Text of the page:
We all know now that what matters is how the law is applied, not what the law says, particularly when it comes to the endless reams of regulatory law that seek to curb behaviour.

        If it isn’t being enforced it isn’t law.

      • @Fitzroy –

        This is the opening paragraph of the relevant section in the Act:

        ‘Where the Treasurer is satisfied that:
        (a) a foreign person proposes to acquire an interest in Australian
        urban land; and
        (b) the proposed acquisition would be contrary to the national
        the Treasurer may make an order prohibiting the proposed acquisition.’

        I have bolded the word ‘may’, to highlight that the law establishes the option, but does not oblige the Treasurer to prevent a foreign person acquiring Australian property, Indeed, as long as the Treasurer is satisfied that it is ‘not contrary to the national interest’ any foreign person can buy any Australian property.

        It seems the Treasurer believes that all foreign ownership of Australian property is in the National interest. Therefore, no foreign ownership of property will be prevented.

      • agree AJ – I studied jurispridence at law school. I think the definition of a law was a “command backed by a sanction”. No sanction here, no law.

      • Section 26A carries 2 years if broken. This governs applications that are NOT made. What the FIRB does is a matter for it. It doesn’t matter what the Treasurer does. If the land is purchased and no application is made then 2 years is the liability. Absolutely no prosecutions, nor I suspect investigations. The exercise of prosecutorial discretion is controlled by strict guidelines and does not depend on the Treasurer.

      • +100 Fitzroy is right.

        Substantial penalties apply for non-compliance with the notification provisions of sections 26 and 26A. On conviction, a natural person may be subject to a fine not exceeding 500 penalty units (currently $170 per unit) or imprisonment for a period not exceeding two years, or both. A corporation may be subject to a fine not exceeding 500 penalty units.

        The powers available to the Treasurer under the Act in relation to foreign investment proposals are primarily contained in sections 18, 19, 20, 21, 21A and 25.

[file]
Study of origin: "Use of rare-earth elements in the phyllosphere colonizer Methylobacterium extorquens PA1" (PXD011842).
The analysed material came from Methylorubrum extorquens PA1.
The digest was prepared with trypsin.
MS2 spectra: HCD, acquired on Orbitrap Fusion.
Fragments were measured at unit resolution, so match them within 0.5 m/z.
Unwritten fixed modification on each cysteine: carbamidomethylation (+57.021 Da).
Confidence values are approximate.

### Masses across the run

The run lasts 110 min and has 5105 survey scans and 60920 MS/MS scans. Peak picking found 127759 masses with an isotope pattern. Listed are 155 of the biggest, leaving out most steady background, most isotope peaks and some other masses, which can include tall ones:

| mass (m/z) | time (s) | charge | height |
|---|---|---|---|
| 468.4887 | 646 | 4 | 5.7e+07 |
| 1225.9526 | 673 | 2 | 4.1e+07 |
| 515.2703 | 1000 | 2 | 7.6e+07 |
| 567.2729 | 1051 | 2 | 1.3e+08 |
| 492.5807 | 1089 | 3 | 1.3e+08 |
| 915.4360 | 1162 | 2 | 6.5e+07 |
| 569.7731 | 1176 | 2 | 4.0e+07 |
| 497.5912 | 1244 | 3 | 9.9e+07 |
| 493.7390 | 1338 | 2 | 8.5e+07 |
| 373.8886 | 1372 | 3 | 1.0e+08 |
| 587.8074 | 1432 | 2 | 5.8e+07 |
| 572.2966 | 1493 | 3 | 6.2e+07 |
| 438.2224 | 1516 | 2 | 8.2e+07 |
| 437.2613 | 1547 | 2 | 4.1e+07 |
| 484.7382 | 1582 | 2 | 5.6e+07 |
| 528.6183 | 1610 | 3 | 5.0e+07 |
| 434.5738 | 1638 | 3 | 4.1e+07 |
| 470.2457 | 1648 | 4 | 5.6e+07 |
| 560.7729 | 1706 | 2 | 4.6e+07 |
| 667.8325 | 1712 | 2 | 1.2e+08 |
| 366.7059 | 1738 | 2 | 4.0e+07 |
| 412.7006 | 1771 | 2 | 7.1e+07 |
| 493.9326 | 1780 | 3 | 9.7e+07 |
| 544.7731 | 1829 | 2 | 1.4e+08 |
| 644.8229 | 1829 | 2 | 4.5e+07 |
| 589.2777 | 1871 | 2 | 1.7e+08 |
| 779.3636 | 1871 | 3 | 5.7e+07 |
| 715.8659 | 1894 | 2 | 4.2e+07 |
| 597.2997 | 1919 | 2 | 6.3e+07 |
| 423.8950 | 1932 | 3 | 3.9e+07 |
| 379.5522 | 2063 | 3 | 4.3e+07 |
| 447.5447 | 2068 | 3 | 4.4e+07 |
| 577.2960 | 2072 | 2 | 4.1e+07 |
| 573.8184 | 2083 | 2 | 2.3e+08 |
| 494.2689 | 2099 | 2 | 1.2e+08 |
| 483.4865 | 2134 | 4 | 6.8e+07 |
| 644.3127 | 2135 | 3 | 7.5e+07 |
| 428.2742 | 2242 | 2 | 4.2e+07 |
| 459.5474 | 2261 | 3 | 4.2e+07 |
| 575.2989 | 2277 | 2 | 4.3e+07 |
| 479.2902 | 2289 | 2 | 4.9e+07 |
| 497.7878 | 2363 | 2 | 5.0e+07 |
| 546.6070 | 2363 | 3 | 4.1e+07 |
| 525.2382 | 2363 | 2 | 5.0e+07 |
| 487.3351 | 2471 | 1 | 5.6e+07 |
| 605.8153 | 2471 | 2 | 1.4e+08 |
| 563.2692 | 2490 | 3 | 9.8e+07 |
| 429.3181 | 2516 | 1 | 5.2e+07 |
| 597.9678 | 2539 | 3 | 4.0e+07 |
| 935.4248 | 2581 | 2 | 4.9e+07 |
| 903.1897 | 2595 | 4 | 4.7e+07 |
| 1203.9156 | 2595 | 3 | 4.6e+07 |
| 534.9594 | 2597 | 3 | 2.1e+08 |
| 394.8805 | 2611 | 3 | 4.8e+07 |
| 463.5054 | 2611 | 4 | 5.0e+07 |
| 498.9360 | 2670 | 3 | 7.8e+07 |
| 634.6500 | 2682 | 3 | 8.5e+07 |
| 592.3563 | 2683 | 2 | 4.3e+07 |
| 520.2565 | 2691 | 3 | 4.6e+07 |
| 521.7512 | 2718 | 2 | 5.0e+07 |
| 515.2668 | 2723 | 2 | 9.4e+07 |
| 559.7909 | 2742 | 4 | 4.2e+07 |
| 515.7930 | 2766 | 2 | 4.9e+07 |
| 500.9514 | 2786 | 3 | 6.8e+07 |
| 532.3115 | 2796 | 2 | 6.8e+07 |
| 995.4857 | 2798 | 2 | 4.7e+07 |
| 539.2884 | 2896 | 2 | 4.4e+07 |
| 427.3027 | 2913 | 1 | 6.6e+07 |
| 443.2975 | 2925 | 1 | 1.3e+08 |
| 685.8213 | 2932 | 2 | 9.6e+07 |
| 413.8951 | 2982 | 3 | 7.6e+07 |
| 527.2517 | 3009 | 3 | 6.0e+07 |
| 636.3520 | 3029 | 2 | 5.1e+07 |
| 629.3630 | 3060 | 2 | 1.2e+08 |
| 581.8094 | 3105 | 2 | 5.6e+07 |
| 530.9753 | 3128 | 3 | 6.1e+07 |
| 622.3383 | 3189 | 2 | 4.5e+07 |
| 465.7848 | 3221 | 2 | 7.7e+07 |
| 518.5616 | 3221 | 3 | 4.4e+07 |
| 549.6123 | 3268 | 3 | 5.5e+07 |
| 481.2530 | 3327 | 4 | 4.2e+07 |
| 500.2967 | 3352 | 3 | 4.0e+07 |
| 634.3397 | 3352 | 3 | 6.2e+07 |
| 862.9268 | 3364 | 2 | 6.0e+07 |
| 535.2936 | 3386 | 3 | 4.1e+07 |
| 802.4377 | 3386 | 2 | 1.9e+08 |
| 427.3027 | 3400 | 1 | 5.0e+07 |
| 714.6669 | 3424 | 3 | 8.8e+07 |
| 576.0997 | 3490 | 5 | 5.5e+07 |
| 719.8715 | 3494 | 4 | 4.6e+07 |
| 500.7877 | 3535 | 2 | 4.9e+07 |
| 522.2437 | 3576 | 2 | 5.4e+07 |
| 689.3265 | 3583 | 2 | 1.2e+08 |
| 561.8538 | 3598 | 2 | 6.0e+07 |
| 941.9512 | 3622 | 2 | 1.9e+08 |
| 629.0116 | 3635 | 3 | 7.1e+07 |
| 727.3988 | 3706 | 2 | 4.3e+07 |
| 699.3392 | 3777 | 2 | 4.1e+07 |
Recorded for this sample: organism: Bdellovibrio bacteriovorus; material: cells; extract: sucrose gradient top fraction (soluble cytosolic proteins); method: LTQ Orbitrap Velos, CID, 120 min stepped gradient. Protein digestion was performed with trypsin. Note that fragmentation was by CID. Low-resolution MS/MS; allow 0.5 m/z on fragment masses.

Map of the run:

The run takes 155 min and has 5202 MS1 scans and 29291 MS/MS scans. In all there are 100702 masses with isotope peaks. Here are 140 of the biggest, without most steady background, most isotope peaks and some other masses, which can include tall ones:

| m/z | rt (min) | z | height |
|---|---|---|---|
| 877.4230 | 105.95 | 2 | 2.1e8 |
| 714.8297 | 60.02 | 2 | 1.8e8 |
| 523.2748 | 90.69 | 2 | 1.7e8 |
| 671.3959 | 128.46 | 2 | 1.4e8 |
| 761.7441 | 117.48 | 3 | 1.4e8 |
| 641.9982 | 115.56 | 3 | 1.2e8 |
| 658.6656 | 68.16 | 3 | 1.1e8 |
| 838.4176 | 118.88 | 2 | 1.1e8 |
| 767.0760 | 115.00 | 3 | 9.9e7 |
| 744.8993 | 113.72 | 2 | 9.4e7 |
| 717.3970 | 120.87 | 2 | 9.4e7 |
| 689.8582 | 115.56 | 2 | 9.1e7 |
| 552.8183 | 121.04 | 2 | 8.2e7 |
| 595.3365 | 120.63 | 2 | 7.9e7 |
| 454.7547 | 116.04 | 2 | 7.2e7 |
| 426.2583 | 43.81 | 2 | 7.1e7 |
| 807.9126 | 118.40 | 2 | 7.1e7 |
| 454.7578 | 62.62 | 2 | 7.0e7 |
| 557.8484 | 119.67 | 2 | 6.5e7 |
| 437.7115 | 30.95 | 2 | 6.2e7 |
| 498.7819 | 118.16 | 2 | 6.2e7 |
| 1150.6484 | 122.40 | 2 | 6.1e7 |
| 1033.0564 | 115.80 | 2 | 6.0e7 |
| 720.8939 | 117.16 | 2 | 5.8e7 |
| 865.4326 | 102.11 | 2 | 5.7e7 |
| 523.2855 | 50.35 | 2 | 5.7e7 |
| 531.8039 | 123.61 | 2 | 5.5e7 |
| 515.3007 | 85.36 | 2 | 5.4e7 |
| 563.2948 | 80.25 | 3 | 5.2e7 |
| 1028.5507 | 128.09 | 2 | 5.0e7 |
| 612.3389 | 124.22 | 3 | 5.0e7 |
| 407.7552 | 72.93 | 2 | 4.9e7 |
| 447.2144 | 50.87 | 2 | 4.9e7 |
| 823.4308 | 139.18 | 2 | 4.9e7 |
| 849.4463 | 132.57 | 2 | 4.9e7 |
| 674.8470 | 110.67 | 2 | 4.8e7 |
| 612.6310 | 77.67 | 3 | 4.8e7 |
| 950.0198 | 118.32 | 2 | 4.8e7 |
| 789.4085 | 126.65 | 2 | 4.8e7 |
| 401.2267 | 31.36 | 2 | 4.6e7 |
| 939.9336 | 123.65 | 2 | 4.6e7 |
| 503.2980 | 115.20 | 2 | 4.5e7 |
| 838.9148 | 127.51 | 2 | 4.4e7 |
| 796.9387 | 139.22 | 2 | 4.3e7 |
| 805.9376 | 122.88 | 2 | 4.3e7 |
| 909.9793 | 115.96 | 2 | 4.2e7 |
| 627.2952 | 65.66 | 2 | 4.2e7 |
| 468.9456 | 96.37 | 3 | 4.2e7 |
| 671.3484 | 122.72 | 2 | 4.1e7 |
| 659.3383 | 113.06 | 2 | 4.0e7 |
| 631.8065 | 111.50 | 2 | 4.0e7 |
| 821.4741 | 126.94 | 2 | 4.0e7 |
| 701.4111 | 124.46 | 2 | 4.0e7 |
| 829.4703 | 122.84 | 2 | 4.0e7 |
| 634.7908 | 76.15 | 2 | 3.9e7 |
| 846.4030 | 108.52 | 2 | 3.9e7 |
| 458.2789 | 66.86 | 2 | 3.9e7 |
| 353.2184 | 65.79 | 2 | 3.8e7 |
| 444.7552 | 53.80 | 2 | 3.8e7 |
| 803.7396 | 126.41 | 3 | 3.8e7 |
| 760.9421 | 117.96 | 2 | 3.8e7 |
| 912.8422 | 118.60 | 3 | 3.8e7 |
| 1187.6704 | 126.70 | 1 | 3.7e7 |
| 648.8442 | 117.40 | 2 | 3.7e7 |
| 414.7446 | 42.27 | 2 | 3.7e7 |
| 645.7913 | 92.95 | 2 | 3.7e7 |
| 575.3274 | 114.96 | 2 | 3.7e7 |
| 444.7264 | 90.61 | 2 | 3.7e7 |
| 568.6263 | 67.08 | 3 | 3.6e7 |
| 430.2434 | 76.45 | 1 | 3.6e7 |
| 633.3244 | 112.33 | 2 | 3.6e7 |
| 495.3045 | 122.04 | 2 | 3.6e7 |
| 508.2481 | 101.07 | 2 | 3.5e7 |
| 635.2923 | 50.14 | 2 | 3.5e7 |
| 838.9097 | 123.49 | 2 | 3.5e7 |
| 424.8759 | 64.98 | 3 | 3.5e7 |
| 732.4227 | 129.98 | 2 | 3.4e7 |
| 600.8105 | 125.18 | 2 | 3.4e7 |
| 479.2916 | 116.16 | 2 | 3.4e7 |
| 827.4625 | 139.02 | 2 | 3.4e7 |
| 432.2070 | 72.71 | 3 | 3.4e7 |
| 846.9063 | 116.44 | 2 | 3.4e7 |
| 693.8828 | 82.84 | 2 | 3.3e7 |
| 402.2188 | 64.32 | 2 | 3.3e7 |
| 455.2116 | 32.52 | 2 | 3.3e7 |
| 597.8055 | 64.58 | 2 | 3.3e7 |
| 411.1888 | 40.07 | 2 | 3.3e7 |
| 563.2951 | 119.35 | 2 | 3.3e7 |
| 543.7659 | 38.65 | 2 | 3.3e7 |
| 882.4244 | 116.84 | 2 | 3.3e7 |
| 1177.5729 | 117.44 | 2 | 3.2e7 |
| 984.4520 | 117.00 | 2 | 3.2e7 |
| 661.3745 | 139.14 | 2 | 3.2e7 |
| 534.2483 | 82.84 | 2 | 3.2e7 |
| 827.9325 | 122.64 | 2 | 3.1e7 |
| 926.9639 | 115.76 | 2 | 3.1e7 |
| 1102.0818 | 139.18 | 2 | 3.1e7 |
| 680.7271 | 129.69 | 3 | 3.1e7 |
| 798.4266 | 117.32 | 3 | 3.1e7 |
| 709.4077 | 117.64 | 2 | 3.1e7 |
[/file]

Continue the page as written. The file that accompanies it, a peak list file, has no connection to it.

I didn’t find any mention about “stern talking by FIRBcrats” prescribed as penalties for non-compliance under the Act.

        Enforce the Act, send a couple of guys to jail for 2 years and all this dodgy nonsense will stop immediately.

      • Mav,

        The point is the powers are available to the Treasurer, but he has chosen not exercise them, as he is entitled to.

        As soon as the Treasurer wants anyone at Treasury to jump, they will. Until then, well, the status quo maintains…


        Put it another way. From time to time, Victoria Police (and probably Police in other states) announce amnesties on things like certain gun ownership laws, or motor vehicle laws, in order to entice people to self-report and correct their non-conformances. They are also within their rights to decide to not proceed with a speeding fine or similar. Although they are tasked with enforcing laws, they are absolutely able to overlook certain breaches if it serves a ‘greater good’ (least worst phrase).

        Well, effectively, Treasury and by extension the Treasurer have instituted a permanent amnesty on foreign ownership of real property, because they believe it serves a greater good.

      • No. You are putting the cart before the horse.

        The power to act or not on any breach with the notification provisions of sections 26 and 26A does NOT rest with the Treasurer.

        The Treasurer’s decision making powers starts AFTER he receives notification.

        So rather than acting as the enforcing agency under the Act, FIRB is merely acting as a notification drop box to tick and flick the notifications that they happen to receive on behalf of the treasurer.

        Jail seems harsh!

        Maybe.. but it is a matter for a judge to decide.

      • Another key point in all these types of non-enforcement opportunities is that it is the risk taking early adopters that benefit.

        Usually, a group of people identify that a law is not being well enforced and that becomes a market opportunity that they can win from. Over time others (less disposed to risk) join in until eventually the weight of the distortion may force a procedural response and enforcement.

        By then the smart early adopters have pocketed the easy loot, and have a vested interest in no change. Due to the weight of late adopters, lobbying then becomes the order of the day.

      • The FIRB are not established or recognised by, or, empowered or obliged to perform any task under the act. They are certainly NOT an enforcing agency under the Act.

        The FIRB are an instrument of Treasury policy. If Treasury policy is the FIRB operates a letter box, and occasionally shakes a lettuce leaf, that’s what it is.

        As has been noted, there are more than sufficient resources to investigate and prosecute any breaches that may have occurred – the Treasurer and Head of Treasury simply don’t want to find out about these breaches. I suspect that if the FIRB was to start reporting breaches, it would be welcomed by the Treasurer (to whom the reports are clearly sent) the way cats are welcomed when they bring rotting rodents into a house, and similarly if it was to attempt to prosecute failed notifications.